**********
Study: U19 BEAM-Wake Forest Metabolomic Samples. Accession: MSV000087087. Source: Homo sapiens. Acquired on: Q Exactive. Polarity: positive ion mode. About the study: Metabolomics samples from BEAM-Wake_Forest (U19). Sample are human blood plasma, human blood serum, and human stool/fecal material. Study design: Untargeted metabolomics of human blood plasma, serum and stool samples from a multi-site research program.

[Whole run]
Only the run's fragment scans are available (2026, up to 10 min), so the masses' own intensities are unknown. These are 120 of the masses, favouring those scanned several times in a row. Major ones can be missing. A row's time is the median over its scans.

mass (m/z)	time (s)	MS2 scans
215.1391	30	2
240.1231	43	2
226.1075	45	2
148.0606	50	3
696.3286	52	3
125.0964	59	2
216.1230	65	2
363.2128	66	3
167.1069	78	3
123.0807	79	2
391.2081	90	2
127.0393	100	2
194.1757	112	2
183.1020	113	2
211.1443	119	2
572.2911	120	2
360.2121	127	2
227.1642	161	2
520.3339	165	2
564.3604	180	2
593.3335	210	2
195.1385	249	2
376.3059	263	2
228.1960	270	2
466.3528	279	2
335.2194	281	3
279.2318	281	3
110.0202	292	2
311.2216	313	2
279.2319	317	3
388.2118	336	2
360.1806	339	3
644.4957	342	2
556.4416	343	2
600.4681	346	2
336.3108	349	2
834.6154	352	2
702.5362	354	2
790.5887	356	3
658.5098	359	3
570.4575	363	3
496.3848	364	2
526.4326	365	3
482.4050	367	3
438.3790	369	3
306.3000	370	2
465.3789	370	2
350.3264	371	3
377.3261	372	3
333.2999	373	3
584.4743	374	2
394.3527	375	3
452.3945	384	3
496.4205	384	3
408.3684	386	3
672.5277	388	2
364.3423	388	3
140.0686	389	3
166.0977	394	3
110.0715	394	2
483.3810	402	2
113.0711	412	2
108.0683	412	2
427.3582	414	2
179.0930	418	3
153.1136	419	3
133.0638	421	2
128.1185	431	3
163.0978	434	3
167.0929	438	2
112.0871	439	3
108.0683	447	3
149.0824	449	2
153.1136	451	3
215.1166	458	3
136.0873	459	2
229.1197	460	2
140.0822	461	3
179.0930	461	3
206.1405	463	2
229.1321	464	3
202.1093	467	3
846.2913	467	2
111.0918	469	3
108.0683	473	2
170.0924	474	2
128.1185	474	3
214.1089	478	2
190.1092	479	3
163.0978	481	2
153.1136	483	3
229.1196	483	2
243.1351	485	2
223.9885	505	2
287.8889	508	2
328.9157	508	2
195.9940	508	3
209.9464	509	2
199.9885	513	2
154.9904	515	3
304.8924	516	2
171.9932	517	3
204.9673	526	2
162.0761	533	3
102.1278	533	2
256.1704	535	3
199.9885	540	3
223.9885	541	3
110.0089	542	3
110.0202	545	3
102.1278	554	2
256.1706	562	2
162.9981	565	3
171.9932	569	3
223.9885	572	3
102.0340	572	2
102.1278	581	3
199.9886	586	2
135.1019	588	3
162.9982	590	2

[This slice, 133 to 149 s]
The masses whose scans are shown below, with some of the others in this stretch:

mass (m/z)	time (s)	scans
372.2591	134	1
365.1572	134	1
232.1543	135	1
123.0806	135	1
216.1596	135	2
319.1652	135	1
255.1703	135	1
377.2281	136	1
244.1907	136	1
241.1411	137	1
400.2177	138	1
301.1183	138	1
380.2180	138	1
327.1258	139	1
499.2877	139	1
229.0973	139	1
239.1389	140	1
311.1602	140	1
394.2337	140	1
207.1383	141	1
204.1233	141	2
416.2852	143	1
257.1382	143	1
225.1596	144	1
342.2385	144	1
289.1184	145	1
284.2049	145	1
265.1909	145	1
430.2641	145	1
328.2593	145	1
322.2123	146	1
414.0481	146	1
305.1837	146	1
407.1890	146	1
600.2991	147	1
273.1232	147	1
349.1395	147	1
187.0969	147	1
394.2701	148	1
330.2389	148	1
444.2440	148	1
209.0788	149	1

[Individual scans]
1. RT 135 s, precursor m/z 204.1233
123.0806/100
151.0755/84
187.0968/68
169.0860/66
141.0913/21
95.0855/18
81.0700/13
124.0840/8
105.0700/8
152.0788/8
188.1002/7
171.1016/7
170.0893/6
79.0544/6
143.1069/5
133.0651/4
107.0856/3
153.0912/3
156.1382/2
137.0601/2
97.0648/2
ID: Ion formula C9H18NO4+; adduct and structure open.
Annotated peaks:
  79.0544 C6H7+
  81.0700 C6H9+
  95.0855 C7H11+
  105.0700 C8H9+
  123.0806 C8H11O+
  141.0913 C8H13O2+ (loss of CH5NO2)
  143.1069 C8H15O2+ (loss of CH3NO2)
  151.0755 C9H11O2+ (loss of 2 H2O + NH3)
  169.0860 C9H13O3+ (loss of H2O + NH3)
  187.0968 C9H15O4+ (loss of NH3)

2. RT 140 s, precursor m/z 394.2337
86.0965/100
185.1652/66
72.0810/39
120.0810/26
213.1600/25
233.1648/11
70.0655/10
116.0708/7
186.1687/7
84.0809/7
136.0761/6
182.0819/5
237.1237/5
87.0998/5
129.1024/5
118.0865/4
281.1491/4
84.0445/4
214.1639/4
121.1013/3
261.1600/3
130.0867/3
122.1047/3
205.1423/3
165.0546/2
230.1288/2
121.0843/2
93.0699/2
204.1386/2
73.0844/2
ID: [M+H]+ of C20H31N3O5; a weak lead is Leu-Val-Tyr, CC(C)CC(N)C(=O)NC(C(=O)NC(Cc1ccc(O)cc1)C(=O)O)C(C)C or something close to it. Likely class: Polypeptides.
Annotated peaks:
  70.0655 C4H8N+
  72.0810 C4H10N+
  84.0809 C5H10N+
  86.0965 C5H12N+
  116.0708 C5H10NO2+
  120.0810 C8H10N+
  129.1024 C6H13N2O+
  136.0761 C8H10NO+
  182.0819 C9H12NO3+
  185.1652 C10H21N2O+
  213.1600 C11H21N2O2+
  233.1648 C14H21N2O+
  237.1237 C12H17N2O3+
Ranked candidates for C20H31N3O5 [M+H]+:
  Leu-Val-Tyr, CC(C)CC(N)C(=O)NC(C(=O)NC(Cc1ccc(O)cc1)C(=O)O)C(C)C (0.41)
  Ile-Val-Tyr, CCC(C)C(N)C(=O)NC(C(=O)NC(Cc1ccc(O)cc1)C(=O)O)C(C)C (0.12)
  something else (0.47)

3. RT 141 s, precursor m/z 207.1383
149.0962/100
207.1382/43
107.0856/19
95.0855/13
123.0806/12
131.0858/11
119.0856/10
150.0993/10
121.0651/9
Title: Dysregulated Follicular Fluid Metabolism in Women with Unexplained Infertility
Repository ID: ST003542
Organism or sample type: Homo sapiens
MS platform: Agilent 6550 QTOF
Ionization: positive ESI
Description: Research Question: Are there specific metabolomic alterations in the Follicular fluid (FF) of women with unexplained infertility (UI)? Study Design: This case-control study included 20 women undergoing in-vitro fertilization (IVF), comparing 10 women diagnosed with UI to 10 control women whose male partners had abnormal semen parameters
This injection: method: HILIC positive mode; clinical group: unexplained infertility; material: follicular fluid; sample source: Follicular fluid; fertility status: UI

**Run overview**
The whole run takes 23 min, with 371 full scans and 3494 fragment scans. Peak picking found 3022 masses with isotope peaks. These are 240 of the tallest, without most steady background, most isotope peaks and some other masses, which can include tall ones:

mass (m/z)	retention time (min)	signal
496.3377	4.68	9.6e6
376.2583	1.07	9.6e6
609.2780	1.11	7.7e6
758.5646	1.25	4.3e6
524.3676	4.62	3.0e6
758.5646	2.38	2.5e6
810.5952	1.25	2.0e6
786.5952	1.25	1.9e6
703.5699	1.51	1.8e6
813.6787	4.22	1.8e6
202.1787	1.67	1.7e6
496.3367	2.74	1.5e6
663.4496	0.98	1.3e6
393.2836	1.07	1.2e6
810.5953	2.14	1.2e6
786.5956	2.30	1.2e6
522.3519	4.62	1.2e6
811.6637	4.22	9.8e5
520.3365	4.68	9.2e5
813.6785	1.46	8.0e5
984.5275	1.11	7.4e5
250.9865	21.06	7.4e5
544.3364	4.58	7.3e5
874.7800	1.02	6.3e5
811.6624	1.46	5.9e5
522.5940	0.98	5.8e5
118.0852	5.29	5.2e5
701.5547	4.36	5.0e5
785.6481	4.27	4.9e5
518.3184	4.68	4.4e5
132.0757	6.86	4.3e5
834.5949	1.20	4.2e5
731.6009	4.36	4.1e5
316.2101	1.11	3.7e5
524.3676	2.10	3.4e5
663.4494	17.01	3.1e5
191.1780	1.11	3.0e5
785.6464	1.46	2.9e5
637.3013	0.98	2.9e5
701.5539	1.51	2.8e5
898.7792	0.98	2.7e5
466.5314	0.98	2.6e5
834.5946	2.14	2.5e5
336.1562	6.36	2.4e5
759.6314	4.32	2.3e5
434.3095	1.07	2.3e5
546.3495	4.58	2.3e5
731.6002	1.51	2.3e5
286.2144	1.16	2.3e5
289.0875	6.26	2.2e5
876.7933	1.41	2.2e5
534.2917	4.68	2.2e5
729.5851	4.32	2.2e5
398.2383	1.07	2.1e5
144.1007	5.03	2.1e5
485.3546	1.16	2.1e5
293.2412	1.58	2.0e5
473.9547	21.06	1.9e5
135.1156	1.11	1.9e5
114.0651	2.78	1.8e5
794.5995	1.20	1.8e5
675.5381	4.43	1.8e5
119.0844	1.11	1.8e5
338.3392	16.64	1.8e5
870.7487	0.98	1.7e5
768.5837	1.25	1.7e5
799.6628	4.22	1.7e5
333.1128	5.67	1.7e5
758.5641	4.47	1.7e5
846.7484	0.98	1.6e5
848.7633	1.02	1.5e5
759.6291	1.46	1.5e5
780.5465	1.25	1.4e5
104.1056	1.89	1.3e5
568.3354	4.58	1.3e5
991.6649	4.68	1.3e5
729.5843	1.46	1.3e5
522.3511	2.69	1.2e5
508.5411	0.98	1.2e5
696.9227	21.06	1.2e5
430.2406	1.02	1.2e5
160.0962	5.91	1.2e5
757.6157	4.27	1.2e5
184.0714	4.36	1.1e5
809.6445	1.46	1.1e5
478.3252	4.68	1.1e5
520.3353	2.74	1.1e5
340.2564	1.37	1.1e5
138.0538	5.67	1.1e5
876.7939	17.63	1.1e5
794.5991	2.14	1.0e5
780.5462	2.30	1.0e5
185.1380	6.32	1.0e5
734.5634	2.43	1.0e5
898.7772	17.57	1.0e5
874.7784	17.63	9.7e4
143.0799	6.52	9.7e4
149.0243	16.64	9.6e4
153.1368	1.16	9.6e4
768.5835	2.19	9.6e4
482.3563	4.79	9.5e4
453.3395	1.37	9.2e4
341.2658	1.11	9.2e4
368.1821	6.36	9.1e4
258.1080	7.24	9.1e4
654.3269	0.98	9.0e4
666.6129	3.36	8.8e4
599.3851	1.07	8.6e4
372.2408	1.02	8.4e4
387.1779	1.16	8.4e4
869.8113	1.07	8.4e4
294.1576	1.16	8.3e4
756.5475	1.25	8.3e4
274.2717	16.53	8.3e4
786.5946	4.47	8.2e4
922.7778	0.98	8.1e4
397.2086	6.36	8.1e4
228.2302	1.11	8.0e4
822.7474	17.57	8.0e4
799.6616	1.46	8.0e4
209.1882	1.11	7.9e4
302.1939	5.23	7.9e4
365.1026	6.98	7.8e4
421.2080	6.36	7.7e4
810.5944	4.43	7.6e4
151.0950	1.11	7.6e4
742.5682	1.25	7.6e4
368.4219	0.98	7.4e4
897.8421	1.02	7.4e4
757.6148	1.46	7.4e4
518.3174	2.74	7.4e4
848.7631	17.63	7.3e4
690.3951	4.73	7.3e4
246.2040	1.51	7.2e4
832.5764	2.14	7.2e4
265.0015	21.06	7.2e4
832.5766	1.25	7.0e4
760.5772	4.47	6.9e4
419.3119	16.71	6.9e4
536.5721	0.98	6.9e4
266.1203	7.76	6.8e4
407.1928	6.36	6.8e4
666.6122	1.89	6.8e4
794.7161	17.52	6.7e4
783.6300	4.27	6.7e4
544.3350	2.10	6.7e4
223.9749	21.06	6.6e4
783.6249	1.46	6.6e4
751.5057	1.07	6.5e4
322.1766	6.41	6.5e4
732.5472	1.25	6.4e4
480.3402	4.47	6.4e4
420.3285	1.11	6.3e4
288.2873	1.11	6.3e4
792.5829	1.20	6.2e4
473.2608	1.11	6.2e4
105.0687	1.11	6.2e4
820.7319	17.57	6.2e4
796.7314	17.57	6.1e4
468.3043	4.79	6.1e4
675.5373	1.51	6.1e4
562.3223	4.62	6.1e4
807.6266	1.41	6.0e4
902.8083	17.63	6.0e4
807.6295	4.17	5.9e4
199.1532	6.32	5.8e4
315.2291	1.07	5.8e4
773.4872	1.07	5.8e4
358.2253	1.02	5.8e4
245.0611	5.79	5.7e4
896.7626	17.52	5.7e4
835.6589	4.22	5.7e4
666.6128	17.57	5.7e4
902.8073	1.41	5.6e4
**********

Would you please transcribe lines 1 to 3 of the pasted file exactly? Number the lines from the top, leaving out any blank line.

Study: U19 BEAM-Wake Forest Metabolomic Samples. Accession: MSV000087087. Source: Homo sapiens. Acquired on: Q Exactive. Polarity: positive ion mode. About the study: Metabolomics samples from BEAM-Wake_Forest (U19). Sample are human blood plasma, human blood serum, and human stool/fecal material. Study design: Untargeted metabolomics of human blood plasma, serum and stool samples from a multi-site research program.

[Whole run]
Only the run's fragment scans are available (2026, up to 10 min), so the masses' own intensities are unknown. These are 120 of the masses, favouring those scanned several times in a row. Major ones can be missing. A row's time is the median over its scans.